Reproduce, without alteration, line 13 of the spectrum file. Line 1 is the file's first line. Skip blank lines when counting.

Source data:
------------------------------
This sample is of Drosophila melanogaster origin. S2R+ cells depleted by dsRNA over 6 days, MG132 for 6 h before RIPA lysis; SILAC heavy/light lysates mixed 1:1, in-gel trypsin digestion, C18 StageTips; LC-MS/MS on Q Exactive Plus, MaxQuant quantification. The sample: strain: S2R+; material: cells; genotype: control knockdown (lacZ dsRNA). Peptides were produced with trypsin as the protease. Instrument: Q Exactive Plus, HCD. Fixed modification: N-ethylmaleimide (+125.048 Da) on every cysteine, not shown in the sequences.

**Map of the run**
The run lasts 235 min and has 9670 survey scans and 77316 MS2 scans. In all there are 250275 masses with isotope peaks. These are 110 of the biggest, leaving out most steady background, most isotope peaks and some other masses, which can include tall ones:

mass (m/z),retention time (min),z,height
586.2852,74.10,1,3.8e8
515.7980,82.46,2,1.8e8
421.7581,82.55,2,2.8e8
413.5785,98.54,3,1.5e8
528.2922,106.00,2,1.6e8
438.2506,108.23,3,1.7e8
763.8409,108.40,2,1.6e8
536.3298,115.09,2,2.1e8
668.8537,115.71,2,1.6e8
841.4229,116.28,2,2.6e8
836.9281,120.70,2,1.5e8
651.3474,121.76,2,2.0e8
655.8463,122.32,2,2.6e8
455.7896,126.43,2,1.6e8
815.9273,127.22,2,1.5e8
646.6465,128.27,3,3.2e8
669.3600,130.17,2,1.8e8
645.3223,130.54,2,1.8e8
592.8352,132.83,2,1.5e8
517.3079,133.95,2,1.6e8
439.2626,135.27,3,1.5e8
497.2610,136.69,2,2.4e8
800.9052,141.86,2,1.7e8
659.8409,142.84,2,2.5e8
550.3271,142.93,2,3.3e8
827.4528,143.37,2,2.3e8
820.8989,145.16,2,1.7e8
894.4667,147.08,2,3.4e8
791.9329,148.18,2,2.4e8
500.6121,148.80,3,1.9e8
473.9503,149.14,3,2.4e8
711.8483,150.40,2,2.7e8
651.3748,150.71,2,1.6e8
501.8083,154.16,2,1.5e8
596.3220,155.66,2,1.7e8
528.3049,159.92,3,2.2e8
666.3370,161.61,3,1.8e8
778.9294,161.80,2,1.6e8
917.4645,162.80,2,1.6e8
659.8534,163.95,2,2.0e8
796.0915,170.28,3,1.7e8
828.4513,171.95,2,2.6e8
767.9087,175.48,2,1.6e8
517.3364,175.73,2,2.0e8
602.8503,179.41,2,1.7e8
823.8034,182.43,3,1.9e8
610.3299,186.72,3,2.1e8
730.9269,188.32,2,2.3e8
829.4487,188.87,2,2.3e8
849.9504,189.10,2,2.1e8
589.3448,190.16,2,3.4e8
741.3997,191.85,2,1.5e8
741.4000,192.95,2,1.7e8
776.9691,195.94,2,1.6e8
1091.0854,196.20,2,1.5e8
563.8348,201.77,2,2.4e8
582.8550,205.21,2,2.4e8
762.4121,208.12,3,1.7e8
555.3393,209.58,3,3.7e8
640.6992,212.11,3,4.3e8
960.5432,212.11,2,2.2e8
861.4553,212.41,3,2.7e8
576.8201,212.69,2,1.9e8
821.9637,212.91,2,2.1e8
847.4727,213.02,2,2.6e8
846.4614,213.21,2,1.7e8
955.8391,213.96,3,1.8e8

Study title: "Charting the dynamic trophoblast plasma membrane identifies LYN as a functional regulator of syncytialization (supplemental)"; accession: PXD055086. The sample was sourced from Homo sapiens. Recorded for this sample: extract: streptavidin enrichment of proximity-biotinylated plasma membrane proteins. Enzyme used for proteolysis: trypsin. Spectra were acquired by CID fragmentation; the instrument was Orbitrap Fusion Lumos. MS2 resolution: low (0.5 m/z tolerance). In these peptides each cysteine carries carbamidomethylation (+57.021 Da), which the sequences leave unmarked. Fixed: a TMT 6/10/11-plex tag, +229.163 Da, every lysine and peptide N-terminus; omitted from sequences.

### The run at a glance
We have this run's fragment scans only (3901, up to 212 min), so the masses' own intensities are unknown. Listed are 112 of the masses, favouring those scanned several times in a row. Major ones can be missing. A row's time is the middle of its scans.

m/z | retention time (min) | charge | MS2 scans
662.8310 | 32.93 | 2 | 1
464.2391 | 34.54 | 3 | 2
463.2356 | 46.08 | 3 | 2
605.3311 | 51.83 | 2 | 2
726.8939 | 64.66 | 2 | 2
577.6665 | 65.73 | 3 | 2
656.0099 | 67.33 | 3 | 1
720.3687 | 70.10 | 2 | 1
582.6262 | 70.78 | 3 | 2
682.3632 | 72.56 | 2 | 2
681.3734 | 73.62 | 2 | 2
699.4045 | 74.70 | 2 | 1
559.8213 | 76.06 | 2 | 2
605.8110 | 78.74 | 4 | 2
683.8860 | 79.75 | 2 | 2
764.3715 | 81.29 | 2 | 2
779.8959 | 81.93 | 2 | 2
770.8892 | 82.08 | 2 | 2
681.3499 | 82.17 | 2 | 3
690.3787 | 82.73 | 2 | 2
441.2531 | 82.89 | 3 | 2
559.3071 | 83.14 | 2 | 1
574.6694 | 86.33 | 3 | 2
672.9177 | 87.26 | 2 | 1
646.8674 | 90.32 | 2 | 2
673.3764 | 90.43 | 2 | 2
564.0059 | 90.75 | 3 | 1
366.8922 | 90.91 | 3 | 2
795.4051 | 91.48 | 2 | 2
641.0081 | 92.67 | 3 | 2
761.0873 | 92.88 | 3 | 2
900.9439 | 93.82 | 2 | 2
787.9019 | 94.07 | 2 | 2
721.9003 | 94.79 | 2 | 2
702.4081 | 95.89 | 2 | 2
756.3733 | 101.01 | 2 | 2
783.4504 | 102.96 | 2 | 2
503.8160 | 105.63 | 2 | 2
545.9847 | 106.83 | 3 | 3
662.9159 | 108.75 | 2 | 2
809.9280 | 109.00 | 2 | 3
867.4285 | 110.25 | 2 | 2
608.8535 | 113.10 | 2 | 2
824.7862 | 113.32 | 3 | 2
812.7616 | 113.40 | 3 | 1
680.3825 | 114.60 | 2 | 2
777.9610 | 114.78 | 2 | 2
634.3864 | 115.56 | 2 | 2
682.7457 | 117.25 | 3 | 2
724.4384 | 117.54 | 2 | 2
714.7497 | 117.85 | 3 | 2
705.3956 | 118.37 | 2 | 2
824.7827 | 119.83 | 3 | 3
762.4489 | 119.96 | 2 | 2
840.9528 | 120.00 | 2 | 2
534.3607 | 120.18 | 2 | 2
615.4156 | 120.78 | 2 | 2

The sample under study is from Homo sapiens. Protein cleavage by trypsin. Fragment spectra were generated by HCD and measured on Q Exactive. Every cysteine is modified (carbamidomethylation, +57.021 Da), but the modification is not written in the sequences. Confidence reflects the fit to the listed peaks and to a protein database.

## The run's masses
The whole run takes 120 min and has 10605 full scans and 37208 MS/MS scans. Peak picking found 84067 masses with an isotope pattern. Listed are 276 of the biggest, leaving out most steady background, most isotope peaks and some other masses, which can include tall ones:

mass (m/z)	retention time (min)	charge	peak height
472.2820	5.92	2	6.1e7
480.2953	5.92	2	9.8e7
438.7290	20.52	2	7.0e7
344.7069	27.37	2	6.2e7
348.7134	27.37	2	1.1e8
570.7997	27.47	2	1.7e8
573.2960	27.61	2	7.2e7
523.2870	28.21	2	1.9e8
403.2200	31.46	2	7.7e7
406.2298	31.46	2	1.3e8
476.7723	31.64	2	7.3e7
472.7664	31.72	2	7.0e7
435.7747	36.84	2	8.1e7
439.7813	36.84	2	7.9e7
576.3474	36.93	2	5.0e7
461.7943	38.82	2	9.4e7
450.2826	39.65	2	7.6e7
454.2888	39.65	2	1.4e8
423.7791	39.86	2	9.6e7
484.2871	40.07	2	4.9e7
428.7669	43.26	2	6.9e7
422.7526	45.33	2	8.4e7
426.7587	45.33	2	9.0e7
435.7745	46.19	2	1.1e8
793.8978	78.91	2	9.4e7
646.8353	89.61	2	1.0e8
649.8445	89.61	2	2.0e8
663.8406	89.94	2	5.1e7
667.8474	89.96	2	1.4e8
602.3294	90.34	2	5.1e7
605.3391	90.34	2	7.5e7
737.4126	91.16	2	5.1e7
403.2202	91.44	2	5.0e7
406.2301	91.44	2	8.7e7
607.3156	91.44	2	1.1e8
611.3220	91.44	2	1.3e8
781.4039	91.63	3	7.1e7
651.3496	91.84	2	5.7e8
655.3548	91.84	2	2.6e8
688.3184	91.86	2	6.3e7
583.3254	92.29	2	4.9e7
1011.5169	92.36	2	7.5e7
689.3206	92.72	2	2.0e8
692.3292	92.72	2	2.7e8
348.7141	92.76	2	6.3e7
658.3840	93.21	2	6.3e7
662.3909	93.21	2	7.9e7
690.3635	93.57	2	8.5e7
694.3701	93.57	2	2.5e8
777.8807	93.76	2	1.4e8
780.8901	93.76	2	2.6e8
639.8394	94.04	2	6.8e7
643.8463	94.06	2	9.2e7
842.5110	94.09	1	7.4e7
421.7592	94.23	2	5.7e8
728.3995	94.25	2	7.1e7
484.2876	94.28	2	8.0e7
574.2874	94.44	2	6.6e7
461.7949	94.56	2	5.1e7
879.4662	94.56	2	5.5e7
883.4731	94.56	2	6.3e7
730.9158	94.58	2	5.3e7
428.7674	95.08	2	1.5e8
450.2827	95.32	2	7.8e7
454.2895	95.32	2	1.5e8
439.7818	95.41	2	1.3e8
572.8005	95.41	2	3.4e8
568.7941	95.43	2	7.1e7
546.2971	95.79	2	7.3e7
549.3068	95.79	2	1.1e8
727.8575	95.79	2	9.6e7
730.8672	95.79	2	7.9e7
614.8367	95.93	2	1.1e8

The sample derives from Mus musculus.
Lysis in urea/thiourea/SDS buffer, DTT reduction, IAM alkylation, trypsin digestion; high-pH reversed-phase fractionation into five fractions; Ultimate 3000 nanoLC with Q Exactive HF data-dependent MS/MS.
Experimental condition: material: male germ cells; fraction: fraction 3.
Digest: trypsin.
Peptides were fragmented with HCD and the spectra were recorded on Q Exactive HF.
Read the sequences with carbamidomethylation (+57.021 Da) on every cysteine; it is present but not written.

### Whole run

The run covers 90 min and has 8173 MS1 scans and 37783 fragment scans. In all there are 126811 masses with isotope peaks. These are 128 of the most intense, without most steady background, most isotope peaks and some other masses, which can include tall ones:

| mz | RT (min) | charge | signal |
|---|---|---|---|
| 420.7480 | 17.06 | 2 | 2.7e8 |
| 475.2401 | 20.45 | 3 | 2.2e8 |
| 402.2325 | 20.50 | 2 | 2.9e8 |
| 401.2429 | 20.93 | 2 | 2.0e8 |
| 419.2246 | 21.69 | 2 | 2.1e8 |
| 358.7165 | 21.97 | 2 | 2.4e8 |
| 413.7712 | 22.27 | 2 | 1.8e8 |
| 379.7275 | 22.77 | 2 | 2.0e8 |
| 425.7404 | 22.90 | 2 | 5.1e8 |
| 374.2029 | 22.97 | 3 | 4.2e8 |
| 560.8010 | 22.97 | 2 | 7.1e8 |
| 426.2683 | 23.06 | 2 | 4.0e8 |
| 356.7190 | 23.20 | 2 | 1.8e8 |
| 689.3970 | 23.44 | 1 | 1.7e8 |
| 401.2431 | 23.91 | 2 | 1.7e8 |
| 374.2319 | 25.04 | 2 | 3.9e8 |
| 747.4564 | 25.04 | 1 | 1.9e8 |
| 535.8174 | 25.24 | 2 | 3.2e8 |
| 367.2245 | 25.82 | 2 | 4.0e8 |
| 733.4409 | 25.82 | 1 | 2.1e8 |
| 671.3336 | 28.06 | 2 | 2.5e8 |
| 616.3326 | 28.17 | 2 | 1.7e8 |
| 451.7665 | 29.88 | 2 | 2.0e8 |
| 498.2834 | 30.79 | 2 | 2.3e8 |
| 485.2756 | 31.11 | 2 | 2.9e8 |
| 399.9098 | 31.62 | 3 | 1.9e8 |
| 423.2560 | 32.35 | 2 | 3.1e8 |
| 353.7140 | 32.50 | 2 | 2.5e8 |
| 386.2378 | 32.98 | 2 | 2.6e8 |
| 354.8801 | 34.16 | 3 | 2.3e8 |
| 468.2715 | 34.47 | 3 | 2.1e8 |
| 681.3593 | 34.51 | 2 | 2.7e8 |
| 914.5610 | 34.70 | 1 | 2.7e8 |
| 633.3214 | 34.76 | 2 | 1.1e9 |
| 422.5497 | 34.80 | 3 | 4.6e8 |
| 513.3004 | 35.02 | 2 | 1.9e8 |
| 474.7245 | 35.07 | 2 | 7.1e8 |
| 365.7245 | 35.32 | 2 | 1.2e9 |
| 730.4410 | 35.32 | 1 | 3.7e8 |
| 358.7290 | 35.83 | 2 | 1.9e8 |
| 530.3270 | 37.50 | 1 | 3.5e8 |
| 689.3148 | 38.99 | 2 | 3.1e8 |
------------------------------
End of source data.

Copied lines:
668.8537,115.71,2,1.6e8